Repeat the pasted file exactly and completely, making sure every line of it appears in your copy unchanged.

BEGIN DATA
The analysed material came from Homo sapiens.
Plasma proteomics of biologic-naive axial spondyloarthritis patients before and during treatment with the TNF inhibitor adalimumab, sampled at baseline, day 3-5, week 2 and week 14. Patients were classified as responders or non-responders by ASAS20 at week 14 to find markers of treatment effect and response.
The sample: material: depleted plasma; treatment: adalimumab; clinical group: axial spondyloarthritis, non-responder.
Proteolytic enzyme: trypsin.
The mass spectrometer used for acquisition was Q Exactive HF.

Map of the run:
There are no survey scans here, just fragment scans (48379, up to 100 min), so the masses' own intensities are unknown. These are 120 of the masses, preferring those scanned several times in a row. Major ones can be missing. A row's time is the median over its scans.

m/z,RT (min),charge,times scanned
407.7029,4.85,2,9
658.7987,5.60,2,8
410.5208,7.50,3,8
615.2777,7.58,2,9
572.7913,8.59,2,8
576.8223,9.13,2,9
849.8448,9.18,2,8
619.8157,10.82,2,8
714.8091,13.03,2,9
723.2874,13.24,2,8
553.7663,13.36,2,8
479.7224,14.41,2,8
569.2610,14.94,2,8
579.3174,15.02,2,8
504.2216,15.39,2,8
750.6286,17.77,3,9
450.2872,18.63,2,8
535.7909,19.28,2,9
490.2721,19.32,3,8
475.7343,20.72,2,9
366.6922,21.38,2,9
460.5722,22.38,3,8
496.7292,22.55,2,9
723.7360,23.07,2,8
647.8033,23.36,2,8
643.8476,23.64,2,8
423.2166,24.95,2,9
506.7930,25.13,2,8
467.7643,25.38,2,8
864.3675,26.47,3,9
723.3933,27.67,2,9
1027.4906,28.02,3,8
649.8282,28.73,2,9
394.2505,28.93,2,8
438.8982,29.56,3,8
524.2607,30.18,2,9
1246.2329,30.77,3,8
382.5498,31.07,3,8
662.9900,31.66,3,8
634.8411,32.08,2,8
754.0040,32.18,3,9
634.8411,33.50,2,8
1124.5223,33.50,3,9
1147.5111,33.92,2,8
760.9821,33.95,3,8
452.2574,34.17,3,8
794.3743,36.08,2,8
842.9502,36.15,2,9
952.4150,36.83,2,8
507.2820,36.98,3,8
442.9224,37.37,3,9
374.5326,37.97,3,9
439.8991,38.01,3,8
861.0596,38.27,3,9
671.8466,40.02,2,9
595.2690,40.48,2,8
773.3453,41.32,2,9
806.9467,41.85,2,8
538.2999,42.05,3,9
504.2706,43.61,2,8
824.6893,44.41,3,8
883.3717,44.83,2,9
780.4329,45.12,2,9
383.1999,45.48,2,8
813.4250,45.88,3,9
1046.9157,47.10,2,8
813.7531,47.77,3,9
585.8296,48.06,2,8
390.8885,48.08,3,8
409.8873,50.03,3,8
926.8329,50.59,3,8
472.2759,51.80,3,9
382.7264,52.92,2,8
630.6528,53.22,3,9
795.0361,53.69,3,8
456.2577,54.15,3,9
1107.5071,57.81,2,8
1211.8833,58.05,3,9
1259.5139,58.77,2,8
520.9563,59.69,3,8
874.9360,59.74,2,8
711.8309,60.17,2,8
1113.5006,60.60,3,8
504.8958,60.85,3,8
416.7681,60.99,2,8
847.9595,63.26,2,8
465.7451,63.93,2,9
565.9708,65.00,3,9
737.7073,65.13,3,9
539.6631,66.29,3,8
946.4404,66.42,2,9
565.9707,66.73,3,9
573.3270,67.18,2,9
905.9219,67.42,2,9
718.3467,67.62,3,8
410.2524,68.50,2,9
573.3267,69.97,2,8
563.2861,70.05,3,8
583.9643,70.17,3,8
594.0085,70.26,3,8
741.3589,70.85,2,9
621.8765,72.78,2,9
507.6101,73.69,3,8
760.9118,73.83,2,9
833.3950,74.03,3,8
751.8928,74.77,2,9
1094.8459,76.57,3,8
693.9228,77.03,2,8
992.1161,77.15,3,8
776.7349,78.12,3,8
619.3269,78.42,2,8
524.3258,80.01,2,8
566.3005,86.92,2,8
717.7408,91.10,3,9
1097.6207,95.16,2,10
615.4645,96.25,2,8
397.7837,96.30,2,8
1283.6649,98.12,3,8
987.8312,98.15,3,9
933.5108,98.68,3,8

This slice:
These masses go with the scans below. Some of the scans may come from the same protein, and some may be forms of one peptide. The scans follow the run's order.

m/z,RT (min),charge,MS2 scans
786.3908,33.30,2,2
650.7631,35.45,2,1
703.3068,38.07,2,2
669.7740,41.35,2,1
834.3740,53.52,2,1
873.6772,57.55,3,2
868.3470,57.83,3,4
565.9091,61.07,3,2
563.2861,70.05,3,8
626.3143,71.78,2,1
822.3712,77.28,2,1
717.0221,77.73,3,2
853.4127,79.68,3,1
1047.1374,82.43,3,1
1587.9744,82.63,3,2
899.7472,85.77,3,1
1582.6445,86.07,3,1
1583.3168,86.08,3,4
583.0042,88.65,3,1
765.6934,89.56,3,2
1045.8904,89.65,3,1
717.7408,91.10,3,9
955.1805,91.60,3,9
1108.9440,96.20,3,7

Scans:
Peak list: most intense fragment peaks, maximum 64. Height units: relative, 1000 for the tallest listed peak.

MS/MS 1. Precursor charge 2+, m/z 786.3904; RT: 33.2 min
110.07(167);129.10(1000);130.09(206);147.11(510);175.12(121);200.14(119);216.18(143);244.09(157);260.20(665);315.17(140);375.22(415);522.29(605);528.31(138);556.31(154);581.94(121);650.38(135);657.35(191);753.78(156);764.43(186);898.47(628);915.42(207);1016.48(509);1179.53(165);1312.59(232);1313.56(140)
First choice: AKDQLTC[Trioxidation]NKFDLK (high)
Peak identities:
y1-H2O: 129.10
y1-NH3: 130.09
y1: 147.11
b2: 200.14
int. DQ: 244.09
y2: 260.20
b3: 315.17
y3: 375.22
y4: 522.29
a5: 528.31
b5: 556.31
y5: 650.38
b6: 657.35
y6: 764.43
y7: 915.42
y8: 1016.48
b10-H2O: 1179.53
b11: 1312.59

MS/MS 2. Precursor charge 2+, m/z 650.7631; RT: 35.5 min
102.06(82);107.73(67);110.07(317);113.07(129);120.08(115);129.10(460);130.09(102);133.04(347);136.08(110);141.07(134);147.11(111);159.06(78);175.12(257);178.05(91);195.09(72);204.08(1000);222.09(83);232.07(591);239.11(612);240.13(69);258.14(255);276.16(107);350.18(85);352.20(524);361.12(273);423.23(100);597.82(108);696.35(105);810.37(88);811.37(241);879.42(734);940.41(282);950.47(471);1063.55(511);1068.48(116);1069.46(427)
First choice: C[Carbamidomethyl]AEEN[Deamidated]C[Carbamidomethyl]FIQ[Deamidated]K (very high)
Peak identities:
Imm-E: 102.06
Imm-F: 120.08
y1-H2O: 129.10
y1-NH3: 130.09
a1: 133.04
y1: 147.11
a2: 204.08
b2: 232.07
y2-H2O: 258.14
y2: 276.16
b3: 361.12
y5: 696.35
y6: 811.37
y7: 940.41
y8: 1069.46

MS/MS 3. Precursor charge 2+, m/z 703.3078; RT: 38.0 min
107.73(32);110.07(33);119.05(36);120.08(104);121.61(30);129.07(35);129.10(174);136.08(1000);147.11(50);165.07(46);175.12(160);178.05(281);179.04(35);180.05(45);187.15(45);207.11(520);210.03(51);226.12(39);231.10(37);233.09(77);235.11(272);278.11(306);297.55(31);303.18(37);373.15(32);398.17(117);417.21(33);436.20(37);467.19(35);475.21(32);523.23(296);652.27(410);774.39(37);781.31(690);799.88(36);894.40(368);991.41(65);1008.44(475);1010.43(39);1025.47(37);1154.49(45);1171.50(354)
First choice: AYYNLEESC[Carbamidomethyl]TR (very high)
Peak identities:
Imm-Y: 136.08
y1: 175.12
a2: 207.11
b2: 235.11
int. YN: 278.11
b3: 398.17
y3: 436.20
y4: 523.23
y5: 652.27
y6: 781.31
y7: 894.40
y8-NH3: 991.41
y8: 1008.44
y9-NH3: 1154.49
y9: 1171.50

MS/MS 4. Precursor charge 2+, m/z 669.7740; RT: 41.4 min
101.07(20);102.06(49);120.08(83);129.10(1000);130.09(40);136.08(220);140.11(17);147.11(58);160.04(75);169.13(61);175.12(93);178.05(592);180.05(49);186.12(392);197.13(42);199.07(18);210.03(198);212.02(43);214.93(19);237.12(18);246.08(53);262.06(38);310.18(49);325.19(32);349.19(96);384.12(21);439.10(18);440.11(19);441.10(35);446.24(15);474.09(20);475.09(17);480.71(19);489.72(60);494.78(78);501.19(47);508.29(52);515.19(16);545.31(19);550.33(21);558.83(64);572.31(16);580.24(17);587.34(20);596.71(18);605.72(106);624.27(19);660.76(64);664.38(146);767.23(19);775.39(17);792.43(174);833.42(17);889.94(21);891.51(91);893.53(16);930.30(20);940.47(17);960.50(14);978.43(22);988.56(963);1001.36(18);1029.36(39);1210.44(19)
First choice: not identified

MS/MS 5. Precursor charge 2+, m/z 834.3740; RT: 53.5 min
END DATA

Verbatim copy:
The analysed material came from Homo sapiens.
Plasma proteomics of biologic-naive axial spondyloarthritis patients before and during treatment with the TNF inhibitor adalimumab, sampled at baseline, day 3-5, week 2 and week 14. Patients were classified as responders or non-responders by ASAS20 at week 14 to find markers of treatment effect and response.
The sample: material: depleted plasma; treatment: adalimumab; clinical group: axial spondyloarthritis, non-responder.
Proteolytic enzyme: trypsin.
The mass spectrometer used for acquisition was Q Exactive HF.

Map of the run:
There are no survey scans here, just fragment scans (48379, up to 100 min), so the masses' own intensities are unknown. These are 120 of the masses, preferring those scanned several times in a row. Major ones can be missing. A row's time is the median over its scans.

m/z,RT (min),charge,times scanned
407.7029,4.85,2,9
658.7987,5.60,2,8
410.5208,7.50,3,8
615.2777,7.58,2,9
572.7913,8.59,2,8
576.8223,9.13,2,9
849.8448,9.18,2,8
619.8157,10.82,2,8
714.8091,13.03,2,9
723.2874,13.24,2,8
553.7663,13.36,2,8
479.7224,14.41,2,8
569.2610,14.94,2,8
579.3174,15.02,2,8
504.2216,15.39,2,8
750.6286,17.77,3,9
450.2872,18.63,2,8
535.7909,19.28,2,9
490.2721,19.32,3,8
475.7343,20.72,2,9
366.6922,21.38,2,9
460.5722,22.38,3,8
496.7292,22.55,2,9
723.7360,23.07,2,8
647.8033,23.36,2,8
643.8476,23.64,2,8
423.2166,24.95,2,9
506.7930,25.13,2,8
467.7643,25.38,2,8
864.3675,26.47,3,9
723.3933,27.67,2,9
1027.4906,28.02,3,8
649.8282,28.73,2,9
394.2505,28.93,2,8
438.8982,29.56,3,8
524.2607,30.18,2,9
1246.2329,30.77,3,8
382.5498,31.07,3,8
662.9900,31.66,3,8
634.8411,32.08,2,8
754.0040,32.18,3,9
634.8411,33.50,2,8
1124.5223,33.50,3,9
1147.5111,33.92,2,8
760.9821,33.95,3,8
452.2574,34.17,3,8
794.3743,36.08,2,8
842.9502,36.15,2,9
952.4150,36.83,2,8
507.2820,36.98,3,8
442.9224,37.37,3,9
374.5326,37.97,3,9
439.8991,38.01,3,8
861.0596,38.27,3,9
671.8466,40.02,2,9
595.2690,40.48,2,8
773.3453,41.32,2,9
806.9467,41.85,2,8
538.2999,42.05,3,9
504.2706,43.61,2,8
824.6893,44.41,3,8
883.3717,44.83,2,9
780.4329,45.12,2,9
383.1999,45.48,2,8
813.4250,45.88,3,9
1046.9157,47.10,2,8
813.7531,47.77,3,9
585.8296,48.06,2,8
390.8885,48.08,3,8
409.8873,50.03,3,8
926.8329,50.59,3,8
472.2759,51.80,3,9
382.7264,52.92,2,8
630.6528,53.22,3,9
795.0361,53.69,3,8
456.2577,54.15,3,9
1107.5071,57.81,2,8
1211.8833,58.05,3,9
1259.5139,58.77,2,8
520.9563,59.69,3,8
874.9360,59.74,2,8
711.8309,60.17,2,8
1113.5006,60.60,3,8
504.8958,60.85,3,8
416.7681,60.99,2,8
847.9595,63.26,2,8
465.7451,63.93,2,9
565.9708,65.00,3,9
737.7073,65.13,3,9
539.6631,66.29,3,8
946.4404,66.42,2,9
565.9707,66.73,3,9
573.3270,67.18,2,9
905.9219,67.42,2,9
718.3467,67.62,3,8
410.2524,68.50,2,9
573.3267,69.97,2,8
563.2861,70.05,3,8
583.9643,70.17,3,8
594.0085,70.26,3,8
741.3589,70.85,2,9
621.8765,72.78,2,9
507.6101,73.69,3,8
760.9118,73.83,2,9
833.3950,74.03,3,8
751.8928,74.77,2,9
1094.8459,76.57,3,8
693.9228,77.03,2,8
992.1161,77.15,3,8
776.7349,78.12,3,8
619.3269,78.42,2,8
524.3258,80.01,2,8
566.3005,86.92,2,8
717.7408,91.10,3,9
1097.6207,95.16,2,10
615.4645,96.25,2,8
397.7837,96.30,2,8
1283.6649,98.12,3,8
987.8312,98.15,3,9
933.5108,98.68,3,8

This slice:
These masses go with the scans below. Some of the scans may come from the same protein, and some may be forms of one peptide. The scans follow the run's order.

m/z,RT (min),charge,MS2 scans
786.3908,33.30,2,2
650.7631,35.45,2,1
703.3068,38.07,2,2
669.7740,41.35,2,1
834.3740,53.52,2,1
873.6772,57.55,3,2
868.3470,57.83,3,4
565.9091,61.07,3,2
563.2861,70.05,3,8
626.3143,71.78,2,1
822.3712,77.28,2,1
717.0221,77.73,3,2
853.4127,79.68,3,1
1047.1374,82.43,3,1
1587.9744,82.63,3,2
899.7472,85.77,3,1
1582.6445,86.07,3,1
1583.3168,86.08,3,4
583.0042,88.65,3,1
765.6934,89.56,3,2
1045.8904,89.65,3,1
717.7408,91.10,3,9
955.1805,91.60,3,9
1108.9440,96.20,3,7

Scans:
Peak list: most intense fragment peaks, maximum 64. Height units: relative, 1000 for the tallest listed peak.

MS/MS 1. Precursor charge 2+, m/z 786.3904; RT: 33.2 min
110.07(167);129.10(1000);130.09(206);147.11(510);175.12(121);200.14(119);216.18(143);244.09(157);260.20(665);315.17(140);375.22(415);522.29(605);528.31(138);556.31(154);581.94(121);650.38(135);657.35(191);753.78(156);764.43(186);898.47(628);915.42(207);1016.48(509);1179.53(165);1312.59(232);1313.56(140)
First choice: AKDQLTC[Trioxidation]NKFDLK (high)
Peak identities:
y1-H2O: 129.10
y1-NH3: 130.09
y1: 147.11
b2: 200.14
int. DQ: 244.09
y2: 260.20
b3: 315.17
y3: 375.22
y4: 522.29
a5: 528.31
b5: 556.31
y5: 650.38
b6: 657.35
y6: 764.43
y7: 915.42
y8: 1016.48
b10-H2O: 1179.53
b11: 1312.59

MS/MS 2. Precursor charge 2+, m/z 650.7631; RT: 35.5 min
102.06(82);107.73(67);110.07(317);113.07(129);120.08(115);129.10(460);130.09(102);133.04(347);136.08(110);141.07(134);147.11(111);159.06(78);175.12(257);178.05(91);195.09(72);204.08(1000);222.09(83);232.07(591);239.11(612);240.13(69);258.14(255);276.16(107);350.18(85);352.20(524);361.12(273);423.23(100);597.82(108);696.35(105);810.37(88);811.37(241);879.42(734);940.41(282);950.47(471);1063.55(511);1068.48(116);1069.46(427)
First choice: C[Carbamidomethyl]AEEN[Deamidated]C[Carbamidomethyl]FIQ[Deamidated]K (very high)
Peak identities:
Imm-E: 102.06
Imm-F: 120.08
y1-H2O: 129.10
y1-NH3: 130.09
a1: 133.04
y1: 147.11
a2: 204.08
b2: 232.07
y2-H2O: 258.14
y2: 276.16
b3: 361.12
y5: 696.35
y6: 811.37
y7: 940.41
y8: 1069.46

MS/MS 3. Precursor charge 2+, m/z 703.3078; RT: 38.0 min
107.73(32);110.07(33);119.05(36);120.08(104);121.61(30);129.07(35);129.10(174);136.08(1000);147.11(50);165.07(46);175.12(160);178.05(281);179.04(35);180.05(45);187.15(45);207.11(520);210.03(51);226.12(39);231.10(37);233.09(77);235.11(272);278.11(306);297.55(31);303.18(37);373.15(32);398.17(117);417.21(33);436.20(37);467.19(35);475.21(32);523.23(296);652.27(410);774.39(37);781.31(690);799.88(36);894.40(368);991.41(65);1008.44(475);1010.43(39);1025.47(37);1154.49(45);1171.50(354)
First choice: AYYNLEESC[Carbamidomethyl]TR (very high)
Peak identities:
Imm-Y: 136.08
y1: 175.12
a2: 207.11
b2: 235.11
int. YN: 278.11
b3: 398.17
y3: 436.20
y4: 523.23
y5: 652.27
y6: 781.31
y7: 894.40
y8-NH3: 991.41
y8: 1008.44
y9-NH3: 1154.49
y9: 1171.50

MS/MS 4. Precursor charge 2+, m/z 669.7740; RT: 41.4 min
101.07(20);102.06(49);120.08(83);129.10(1000);130.09(40);136.08(220);140.11(17);147.11(58);160.04(75);169.13(61);175.12(93);178.05(592);180.05(49);186.12(392);197.13(42);199.07(18);210.03(198);212.02(43);214.93(19);237.12(18);246.08(53);262.06(38);310.18(49);325.19(32);349.19(96);384.12(21);439.10(18);440.11(19);441.10(35);446.24(15);474.09(20);475.09(17);480.71(19);489.72(60);494.78(78);501.19(47);508.29(52);515.19(16);545.31(19);550.33(21);558.83(64);572.31(16);580.24(17);587.34(20);596.71(18);605.72(106);624.27(19);660.76(64);664.38(146);767.23(19);775.39(17);792.43(174);833.42(17);889.94(21);891.51(91);893.53(16);930.30(20);940.47(17);960.50(14);978.43(22);988.56(963);1001.36(18);1029.36(39);1210.44(19)
First choice: not identified

MS/MS 5. Precursor charge 2+, m/z 834.3740; RT: 53.5 min